Bertrand Russell repeated several times the phrase "beliefs are contagious" in his writing about human error.
John Laurent in The Journal of Memetics has suggested that the term 'meme' itself may have derived from the work of the little-known German biologist Richard Semon. In 1904 Semon published Die Mneme, later published in English as The Mneme in 1921. His book discussed the cultural transmission of experiences with insights parallel to those of Dawkins. Laurent found the use of the term mneme in The Soul of the White Ant (1927) by Maurice Maeterlinck (who allegedly plagiarized from Eugène N. Marais) and highlights its parallels to Dawkins' concept.
Semiotics, semiotic studies, or semiology studies sign processes (semiosis), or signification and communication, signs and symbols, both individually and grouped into sign systems. Commentators may see semiotics as having important anthropological dimensions; for example Umberto Eco proposes that one can study every cultural phenomenon as communication. However, some semioticians focus on the logical dimensions of the science. They examine areas belonging also to the natural sciences - such as how organisms make predictions about, and adapt to, their semiotic niche in the world (see semiosis). In general, semiotic theories take signs or sign systems as their object of study: the communication of information in living organisms becomes the topic of biosemiotics or of zoosemiosis.
The old saying "Ideas have a life of their own" clearly encapsulates the "meme about memes". Keith Henson has traced this quote back to 1910 where an unknown interviewer of G. K. Chesterton used it—apparently as an old saying at that time.
One could conceivably trace this idea back to at least 1831, when Victor Hugo wrote: "[...] every thought, either philosophical or religious, is interested in perpetuating itself [...]" in his book Notre Dame de Paris (translated into English as The Hunchback of Notre Dame) (Book Fifth, Chapter II).
Roland Barthes' (1915-1985) Mythologies (1957) dealt with, according to Barthes' preface to the 1970 edition: Note in passing that the French adjective même expresses similarities in meaning to the Greek mīmos from which the English adjective mimesis derives.
John Maynard Keynes ended his The General Theory of Employment, Interest and Money (1935) with the following:
Everett Rogers pioneered the "Diffusion of innovations" theory (formalised in 1962) which explains how and why people adopt new ideas. Rogers reflected some of the influence of Gabriel Tarde (1843–1904), who set out "laws of imitation" in his book of 1890 that explained how people decided whether to imitate behavior.
Much of the study of memes focuses on groups of memes called memeplexes (also known as meme complexes or as memecomplexes)—such as religious, cultural, or political doctrines and systems. Memeplexes contain mutually supportive memes that together become more evolutionarily successful. These memeplexes may also play a part in the acceptance of new memes which, if they fit with a memeplex, can "piggyback" on that success. Memeplexes of religion provide a commonly-cited example.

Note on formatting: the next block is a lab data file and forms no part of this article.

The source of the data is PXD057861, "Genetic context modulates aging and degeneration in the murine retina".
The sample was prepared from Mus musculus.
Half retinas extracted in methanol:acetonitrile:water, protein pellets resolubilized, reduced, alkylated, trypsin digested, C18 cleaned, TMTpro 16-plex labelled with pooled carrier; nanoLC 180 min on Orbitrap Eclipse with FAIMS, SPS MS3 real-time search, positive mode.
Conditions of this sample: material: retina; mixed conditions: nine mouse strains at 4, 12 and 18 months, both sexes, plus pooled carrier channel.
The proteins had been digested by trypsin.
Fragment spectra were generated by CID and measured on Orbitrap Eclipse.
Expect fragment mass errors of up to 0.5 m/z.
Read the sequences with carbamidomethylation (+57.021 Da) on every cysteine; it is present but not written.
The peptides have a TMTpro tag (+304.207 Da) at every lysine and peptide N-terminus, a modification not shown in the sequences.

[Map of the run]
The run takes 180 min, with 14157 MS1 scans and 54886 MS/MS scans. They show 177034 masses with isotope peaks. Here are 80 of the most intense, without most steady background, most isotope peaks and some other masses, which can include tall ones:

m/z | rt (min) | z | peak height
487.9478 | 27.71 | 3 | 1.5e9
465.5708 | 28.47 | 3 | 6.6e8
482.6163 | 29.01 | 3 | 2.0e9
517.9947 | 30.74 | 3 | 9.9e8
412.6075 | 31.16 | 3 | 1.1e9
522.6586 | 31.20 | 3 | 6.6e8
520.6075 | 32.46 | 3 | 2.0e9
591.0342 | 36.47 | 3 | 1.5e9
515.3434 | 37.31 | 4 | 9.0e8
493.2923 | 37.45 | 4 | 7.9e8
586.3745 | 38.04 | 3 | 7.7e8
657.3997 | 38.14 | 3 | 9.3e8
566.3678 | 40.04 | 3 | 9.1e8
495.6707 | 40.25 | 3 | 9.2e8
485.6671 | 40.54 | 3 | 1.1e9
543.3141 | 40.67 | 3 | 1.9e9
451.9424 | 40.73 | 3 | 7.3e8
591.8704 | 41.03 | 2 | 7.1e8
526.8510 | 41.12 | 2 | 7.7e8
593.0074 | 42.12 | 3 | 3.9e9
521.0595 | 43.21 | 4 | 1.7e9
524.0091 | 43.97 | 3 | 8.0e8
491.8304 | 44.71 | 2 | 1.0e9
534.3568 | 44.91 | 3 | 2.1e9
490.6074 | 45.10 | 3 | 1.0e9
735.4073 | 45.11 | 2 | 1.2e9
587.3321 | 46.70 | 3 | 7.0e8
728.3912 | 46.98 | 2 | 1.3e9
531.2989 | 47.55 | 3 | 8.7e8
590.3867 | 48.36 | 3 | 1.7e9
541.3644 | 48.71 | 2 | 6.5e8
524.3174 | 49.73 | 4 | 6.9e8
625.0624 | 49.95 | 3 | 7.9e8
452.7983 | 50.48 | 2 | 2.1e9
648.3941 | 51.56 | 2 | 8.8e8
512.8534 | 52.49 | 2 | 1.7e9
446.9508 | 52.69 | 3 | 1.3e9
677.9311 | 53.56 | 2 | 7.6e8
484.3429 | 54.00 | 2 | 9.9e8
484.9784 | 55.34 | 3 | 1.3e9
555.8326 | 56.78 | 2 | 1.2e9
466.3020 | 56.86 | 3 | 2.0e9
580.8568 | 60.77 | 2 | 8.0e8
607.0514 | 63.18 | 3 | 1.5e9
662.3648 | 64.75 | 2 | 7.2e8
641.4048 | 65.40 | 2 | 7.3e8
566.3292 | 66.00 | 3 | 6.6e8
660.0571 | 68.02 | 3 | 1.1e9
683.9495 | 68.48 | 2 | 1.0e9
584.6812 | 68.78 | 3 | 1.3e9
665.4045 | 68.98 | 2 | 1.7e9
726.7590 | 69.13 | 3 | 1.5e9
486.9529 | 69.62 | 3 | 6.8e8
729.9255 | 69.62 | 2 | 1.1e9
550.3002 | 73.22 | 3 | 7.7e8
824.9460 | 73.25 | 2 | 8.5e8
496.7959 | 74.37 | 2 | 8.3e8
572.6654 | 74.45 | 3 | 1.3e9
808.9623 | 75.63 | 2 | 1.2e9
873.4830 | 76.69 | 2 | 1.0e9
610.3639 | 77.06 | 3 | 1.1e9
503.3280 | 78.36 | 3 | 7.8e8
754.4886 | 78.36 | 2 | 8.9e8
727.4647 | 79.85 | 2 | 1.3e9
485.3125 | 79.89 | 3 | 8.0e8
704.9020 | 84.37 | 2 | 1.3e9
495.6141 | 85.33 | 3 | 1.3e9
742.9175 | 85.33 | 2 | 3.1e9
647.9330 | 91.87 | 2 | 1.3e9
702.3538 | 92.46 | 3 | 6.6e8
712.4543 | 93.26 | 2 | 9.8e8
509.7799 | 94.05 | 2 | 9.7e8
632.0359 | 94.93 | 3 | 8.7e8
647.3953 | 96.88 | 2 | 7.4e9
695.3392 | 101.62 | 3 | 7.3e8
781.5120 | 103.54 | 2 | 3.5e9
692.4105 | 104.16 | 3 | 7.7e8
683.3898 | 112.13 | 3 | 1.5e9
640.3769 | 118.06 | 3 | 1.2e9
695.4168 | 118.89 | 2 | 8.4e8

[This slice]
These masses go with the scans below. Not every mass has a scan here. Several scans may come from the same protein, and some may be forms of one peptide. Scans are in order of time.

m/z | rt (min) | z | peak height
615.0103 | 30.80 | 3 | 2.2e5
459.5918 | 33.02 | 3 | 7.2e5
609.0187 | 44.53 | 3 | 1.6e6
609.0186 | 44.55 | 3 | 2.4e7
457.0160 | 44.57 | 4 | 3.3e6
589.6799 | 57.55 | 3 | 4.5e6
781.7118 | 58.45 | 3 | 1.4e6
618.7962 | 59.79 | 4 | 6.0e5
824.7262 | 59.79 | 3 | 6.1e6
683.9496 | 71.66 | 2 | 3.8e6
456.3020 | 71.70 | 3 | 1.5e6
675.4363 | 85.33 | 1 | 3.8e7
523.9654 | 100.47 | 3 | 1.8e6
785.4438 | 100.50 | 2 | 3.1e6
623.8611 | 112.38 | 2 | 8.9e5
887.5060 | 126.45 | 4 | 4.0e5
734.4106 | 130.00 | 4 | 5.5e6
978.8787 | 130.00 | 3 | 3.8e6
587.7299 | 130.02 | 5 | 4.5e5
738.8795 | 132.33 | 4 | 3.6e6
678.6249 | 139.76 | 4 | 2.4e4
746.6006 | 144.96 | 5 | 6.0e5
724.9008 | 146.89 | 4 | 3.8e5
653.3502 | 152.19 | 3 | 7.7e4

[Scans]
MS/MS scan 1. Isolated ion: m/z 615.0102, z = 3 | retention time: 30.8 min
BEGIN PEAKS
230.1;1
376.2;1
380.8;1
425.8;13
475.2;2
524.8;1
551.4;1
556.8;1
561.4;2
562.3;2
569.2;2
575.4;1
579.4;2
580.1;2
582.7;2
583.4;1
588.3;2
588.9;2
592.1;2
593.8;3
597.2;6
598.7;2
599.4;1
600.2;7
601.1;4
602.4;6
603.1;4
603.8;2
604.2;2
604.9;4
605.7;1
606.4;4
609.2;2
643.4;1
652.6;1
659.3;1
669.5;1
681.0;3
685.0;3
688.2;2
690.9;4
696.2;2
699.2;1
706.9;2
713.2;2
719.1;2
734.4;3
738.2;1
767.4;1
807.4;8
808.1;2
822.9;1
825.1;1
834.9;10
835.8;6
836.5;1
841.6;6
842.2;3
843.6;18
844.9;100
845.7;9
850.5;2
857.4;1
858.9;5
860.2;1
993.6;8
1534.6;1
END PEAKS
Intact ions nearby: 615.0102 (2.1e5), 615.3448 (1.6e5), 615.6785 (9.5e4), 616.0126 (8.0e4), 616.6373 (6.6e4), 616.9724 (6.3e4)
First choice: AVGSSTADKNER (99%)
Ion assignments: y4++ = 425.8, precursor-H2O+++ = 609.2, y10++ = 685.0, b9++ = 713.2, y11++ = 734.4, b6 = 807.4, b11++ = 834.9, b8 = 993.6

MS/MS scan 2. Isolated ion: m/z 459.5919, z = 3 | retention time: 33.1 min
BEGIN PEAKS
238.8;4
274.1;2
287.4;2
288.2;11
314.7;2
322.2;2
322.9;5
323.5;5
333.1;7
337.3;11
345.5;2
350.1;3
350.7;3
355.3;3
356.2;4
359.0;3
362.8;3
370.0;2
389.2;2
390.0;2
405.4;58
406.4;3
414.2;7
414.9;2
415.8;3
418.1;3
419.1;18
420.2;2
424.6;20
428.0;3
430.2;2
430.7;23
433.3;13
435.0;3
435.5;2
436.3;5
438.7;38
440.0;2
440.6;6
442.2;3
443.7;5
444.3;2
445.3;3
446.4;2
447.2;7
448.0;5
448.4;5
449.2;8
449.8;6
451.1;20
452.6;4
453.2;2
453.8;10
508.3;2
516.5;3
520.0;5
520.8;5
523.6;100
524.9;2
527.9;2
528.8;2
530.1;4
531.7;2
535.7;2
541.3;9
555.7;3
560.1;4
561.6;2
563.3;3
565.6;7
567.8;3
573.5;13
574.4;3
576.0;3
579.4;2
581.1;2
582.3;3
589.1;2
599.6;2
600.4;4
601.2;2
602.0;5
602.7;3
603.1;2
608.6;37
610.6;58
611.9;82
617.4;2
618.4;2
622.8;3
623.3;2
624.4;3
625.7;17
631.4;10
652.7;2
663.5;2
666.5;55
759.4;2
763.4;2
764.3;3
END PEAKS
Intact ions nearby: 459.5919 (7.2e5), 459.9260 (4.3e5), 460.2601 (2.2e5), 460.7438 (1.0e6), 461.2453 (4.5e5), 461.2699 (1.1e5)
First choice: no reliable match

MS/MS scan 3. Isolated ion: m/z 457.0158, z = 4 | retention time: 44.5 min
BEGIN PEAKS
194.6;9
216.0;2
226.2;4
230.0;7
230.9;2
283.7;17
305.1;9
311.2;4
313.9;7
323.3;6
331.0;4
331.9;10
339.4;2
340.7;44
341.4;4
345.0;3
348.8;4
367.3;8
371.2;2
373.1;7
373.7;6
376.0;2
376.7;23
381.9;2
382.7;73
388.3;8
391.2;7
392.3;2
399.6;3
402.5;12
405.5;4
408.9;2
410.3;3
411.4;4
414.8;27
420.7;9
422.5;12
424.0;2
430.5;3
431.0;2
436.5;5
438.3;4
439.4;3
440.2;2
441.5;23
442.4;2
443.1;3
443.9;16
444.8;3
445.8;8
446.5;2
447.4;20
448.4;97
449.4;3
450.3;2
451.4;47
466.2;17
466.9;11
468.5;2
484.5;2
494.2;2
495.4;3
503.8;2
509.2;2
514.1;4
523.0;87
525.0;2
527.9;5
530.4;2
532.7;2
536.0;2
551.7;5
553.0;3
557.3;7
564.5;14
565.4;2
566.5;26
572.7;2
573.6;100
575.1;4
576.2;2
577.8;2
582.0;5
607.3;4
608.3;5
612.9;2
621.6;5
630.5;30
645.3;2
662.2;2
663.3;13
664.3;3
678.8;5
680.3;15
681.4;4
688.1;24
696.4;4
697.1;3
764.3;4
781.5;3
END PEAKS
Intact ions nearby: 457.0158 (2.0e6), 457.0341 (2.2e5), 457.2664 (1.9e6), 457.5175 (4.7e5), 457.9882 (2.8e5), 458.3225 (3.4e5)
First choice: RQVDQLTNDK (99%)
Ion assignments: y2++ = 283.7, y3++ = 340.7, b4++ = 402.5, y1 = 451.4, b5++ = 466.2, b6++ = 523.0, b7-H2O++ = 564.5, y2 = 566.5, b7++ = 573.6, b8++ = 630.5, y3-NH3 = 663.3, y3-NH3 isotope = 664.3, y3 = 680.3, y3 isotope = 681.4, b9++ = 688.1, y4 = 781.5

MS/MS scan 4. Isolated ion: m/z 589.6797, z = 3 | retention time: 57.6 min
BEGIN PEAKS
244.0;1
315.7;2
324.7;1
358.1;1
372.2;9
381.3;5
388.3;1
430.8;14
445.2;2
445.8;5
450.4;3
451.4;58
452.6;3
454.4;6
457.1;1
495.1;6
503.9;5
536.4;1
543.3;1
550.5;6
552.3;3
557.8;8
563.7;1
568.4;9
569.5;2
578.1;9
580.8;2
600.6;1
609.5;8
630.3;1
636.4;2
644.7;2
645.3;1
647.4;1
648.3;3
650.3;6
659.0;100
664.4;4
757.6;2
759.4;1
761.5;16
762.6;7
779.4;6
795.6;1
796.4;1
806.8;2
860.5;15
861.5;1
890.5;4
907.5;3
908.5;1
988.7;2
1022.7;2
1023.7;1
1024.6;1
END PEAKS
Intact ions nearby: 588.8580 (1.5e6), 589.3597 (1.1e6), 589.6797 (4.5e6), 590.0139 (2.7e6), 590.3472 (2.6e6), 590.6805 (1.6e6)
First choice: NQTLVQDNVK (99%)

Without some concept of cultural evolution, one might have to postulate repeated and contradictory divine/demonic revelations in order to account for the historical record of religions and for the existence of various and varied denominations.
Statistical approaches to the identification of memeplexes can utilize quantitative data on individual responses to specific memes. A successful attempt to identify memeplexes of ideology requested volunteer anonymous Internet respondents to indicate their quantitative support, neutrality, or rejection of a sample of 100 isms, such as capitalism, socialism, monotheism and atheism. Great variability among individuals in degree of support and correlations among quantified responses to specific memes identified memeplexes that related to differences in political-party preferences, in religious adherence, and marital status (i.e., a profile of "the marrying kind"). A similar approach might serve to quantify support for prototypical individuals (such as Roosevelt or Reagan) or opinions on social, economic and political issues. Quantitative analyses of responses to memes might contribute to a science of mememetrics that would complement psychometrics in the study of individual difference.
Memetics excels in explaining the spread of certain value-judgements ("chastity is important"), preferences ("pork is repulsive"), superstitions ("black cats bring bad luck") and other scientifically unverifiable beliefs ("'X' is the one true God"); since one cannot easily account for any of these phenomena or prove their claims by conventional scientific methods. Calling someone's ideas/beliefs/action a "meme", therefore, does not constitute an insult, but dismissing it as "just a meme" does. For example, one can regard both theism and atheism as memetic.
Memeticists generate much memetic terminology by prepending 'mem(e)-' to an existing, usually biological, term or by putting 'mem(e)' in place of 'gen(e)' in various terms. Examples include: meme pool, memotype, memetic engineer, meme-complex.